She was speaking in a debate in Stormont on nature friendly farming.
Said the Foyle MLA: “Farming in Northern Ireland could be about to change significantly and for the worse. The threat comes from the likely free trade deals with first Australia, and subsequently with New Zealand and the United States.
“Northern Ireland’s farming and food production sectors have been placed in needless peril. The guilty parties are the Brexit Leave campaign and the DUP.
“Farmers in Northern Ireland face a major reduction in sales to their GB market.
“This is incredibly important for NI farmers, with almost 60% of their production heading to GB.
“In future, NI farmers will, it seems, be competing against Australian producers, who have the advantages of much larger farms and enormous economies of scale.
“Meanwhile, the risk is that environmentally friendly farming practices that support animal and consumer welfare will be undermined in the future by imported produce that includes hormone treated beef, pig meat contaminated by high levels of antibiotics and chlorinated chicken.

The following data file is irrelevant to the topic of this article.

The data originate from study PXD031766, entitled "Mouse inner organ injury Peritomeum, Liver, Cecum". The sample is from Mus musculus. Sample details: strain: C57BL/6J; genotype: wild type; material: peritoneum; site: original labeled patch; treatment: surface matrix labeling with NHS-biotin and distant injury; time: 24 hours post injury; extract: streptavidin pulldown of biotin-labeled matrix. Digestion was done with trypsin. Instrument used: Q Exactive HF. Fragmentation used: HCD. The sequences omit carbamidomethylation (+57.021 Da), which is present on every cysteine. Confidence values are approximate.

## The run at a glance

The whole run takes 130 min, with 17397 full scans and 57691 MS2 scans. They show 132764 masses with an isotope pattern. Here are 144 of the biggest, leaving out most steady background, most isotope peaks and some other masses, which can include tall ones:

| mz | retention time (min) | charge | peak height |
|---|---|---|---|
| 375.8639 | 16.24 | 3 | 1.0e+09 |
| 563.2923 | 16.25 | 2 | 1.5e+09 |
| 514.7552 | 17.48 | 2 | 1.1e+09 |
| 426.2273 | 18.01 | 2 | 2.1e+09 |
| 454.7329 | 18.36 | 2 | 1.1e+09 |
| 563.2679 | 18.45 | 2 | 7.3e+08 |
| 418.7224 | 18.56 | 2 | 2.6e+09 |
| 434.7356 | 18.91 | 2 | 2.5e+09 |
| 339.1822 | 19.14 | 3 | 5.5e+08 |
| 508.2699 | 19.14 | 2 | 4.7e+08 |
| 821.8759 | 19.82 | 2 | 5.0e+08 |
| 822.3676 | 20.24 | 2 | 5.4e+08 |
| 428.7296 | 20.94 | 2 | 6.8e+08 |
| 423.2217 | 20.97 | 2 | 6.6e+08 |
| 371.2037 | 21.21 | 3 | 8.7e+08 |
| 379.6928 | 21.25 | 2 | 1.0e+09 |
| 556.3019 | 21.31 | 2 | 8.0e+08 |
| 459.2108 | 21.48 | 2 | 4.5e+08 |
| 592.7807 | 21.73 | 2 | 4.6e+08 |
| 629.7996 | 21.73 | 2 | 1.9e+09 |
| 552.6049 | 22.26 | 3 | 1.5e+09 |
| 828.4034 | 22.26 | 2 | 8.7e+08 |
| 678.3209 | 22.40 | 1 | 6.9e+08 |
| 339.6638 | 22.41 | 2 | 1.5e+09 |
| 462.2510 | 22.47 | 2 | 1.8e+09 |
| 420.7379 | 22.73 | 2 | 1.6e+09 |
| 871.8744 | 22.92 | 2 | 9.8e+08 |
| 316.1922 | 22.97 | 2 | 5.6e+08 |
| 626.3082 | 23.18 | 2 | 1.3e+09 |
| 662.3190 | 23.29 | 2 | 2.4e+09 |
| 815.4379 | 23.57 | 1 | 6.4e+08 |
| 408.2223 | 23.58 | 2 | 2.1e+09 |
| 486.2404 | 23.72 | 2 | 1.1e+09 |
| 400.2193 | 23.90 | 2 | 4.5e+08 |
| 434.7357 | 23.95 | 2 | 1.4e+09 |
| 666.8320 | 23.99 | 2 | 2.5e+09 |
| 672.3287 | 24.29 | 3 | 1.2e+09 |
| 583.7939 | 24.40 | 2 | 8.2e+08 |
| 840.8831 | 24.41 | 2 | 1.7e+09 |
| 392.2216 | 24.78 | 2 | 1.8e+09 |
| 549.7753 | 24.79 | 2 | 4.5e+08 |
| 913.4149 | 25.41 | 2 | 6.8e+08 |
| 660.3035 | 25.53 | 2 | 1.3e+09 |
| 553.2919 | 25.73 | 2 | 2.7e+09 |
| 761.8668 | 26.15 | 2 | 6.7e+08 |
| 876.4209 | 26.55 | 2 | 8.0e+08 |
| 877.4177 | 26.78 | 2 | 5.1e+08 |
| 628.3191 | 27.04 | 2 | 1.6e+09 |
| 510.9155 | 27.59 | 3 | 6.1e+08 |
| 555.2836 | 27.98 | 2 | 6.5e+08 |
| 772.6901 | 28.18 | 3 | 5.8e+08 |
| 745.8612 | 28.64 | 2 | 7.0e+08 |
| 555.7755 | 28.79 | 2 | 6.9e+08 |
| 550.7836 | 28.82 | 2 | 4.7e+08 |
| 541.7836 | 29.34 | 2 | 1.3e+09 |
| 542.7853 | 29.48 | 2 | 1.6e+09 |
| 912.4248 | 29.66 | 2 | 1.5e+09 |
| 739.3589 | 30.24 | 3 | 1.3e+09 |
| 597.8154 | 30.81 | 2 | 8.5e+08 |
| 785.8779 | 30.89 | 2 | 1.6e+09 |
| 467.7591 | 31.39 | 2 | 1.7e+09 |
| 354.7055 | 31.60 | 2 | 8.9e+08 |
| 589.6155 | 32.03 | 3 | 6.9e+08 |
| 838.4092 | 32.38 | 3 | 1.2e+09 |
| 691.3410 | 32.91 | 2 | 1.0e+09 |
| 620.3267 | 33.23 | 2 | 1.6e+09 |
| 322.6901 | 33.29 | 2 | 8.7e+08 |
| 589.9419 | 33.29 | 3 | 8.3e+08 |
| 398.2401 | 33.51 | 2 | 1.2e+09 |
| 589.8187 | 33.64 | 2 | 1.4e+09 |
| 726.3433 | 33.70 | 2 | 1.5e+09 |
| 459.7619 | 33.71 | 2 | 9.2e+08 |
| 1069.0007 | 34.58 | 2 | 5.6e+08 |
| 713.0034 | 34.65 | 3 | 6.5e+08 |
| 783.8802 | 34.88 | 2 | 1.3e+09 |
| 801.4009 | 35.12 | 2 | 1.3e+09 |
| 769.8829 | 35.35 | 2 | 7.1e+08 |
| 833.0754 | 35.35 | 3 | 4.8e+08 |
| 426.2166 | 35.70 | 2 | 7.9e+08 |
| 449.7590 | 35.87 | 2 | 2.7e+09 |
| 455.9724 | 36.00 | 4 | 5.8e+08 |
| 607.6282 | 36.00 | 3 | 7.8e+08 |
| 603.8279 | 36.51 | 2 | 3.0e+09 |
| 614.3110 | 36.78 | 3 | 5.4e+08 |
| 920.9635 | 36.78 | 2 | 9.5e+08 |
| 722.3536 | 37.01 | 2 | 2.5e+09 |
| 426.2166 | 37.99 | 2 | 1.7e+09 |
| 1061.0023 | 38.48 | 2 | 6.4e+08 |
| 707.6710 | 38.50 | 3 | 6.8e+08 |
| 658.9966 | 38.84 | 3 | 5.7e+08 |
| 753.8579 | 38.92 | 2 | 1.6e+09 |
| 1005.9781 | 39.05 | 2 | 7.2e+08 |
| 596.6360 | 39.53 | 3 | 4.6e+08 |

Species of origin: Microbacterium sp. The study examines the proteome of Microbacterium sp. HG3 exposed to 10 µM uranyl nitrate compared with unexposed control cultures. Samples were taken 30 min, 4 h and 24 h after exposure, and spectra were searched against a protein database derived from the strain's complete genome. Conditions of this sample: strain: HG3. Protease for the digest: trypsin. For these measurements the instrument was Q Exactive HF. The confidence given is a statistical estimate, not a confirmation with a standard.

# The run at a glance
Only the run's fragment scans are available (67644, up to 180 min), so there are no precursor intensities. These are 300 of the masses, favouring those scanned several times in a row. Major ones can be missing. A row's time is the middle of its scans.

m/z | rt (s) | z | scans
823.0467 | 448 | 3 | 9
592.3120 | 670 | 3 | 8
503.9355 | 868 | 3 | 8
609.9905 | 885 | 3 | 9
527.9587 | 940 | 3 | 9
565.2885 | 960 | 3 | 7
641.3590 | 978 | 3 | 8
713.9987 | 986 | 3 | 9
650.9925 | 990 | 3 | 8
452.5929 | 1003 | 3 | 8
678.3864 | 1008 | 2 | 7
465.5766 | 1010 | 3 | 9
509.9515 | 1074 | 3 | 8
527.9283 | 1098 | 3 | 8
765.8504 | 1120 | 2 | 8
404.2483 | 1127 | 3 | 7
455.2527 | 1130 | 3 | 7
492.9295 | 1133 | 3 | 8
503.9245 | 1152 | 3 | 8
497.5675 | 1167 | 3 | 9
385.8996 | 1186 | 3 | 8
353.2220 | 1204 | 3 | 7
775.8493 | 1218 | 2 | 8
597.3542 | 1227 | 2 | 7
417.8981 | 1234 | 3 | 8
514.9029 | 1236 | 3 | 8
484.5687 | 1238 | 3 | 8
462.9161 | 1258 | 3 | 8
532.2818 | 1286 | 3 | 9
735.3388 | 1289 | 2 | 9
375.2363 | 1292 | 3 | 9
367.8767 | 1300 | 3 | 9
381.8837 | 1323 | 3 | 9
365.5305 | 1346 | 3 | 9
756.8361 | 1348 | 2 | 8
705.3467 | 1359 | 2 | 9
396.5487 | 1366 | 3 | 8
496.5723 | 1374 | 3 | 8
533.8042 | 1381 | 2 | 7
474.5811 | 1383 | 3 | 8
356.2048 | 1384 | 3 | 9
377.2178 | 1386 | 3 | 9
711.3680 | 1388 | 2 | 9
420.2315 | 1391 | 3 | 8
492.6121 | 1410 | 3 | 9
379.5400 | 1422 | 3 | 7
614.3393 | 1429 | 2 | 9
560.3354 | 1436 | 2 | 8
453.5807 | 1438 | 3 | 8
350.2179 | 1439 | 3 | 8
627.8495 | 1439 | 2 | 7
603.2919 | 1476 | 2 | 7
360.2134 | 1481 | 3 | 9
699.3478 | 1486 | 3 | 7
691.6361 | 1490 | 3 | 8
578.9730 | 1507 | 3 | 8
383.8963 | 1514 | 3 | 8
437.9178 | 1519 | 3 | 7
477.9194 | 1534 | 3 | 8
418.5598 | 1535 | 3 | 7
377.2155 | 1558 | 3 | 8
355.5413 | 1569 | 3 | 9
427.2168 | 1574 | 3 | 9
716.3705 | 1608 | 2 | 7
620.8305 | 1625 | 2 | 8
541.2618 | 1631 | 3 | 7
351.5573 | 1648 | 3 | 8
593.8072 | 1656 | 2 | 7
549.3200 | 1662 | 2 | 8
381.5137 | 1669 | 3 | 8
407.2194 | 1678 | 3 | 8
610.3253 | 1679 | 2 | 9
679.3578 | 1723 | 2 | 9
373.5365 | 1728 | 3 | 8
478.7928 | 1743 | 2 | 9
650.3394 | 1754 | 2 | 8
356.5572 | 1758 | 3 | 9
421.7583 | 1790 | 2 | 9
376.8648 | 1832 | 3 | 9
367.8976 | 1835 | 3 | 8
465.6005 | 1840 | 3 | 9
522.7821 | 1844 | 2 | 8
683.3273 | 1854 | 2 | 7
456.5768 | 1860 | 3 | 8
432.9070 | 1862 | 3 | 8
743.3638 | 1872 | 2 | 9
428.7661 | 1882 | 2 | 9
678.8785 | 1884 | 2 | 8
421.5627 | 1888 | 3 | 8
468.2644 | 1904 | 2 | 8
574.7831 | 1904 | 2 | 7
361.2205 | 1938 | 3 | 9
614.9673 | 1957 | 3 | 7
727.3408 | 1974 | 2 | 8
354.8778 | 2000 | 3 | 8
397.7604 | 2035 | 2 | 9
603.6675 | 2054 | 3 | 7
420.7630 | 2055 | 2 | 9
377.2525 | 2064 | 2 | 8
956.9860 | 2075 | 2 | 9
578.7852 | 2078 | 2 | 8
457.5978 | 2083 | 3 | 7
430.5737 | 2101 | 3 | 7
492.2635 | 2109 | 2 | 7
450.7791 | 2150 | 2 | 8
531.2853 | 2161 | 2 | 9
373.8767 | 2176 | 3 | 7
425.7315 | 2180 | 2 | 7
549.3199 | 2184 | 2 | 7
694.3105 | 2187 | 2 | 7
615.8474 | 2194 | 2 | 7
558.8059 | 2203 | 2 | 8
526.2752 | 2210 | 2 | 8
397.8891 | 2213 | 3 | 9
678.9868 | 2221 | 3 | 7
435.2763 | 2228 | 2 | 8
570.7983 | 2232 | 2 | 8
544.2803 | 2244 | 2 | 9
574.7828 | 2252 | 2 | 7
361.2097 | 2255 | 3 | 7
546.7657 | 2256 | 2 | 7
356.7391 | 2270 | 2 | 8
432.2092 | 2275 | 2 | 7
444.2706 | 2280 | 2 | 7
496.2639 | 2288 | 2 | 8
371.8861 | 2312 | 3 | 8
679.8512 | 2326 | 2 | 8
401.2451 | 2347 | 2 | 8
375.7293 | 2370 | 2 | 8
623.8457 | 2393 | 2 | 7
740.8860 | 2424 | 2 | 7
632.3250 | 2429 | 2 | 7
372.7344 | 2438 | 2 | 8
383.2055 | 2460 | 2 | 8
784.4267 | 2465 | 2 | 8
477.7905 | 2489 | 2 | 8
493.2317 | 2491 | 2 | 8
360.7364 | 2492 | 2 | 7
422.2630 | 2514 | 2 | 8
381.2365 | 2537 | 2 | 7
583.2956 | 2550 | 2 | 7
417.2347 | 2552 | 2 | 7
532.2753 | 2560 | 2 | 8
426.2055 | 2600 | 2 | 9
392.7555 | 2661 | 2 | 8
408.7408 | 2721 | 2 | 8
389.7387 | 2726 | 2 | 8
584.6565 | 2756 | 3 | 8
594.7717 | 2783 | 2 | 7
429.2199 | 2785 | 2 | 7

“This is the moment to promote what we have. Our farms are much more environmentally sustainable than many of their international competitors.
“Let us ask consumers to support sustainable production, by buying local produce that is environmentally friendly, organic where possible.
“We have already seen over the last decade serious harm inflicted to the farming sector in NI.
“Farm incomes here have fallen substantially – and by much more than farming incomes in GB.
“We need food processors and the big supermarkets to recognise the market strength they have and not to exploit it.
“They need to pay fair prices, that allow farmers a reasonable return. Too often, farm produce is bought at below the cost of production.
“As a result, many farmers have been forced to leave the sector, while others make very low incomes.
“What is now at risk is the future of our farms and our farmers.
“It is about the appearance of our countryside.
“It is about the welfare of our animals, treating them with care and avoiding pain.
“It is also about the welfare of our consumers – recognising the role that fresh and nutritious produce has in the health and physical and psychological wellbeing of the population, whose best interests we are here to represent,” added Ms McLaughlin.Tags: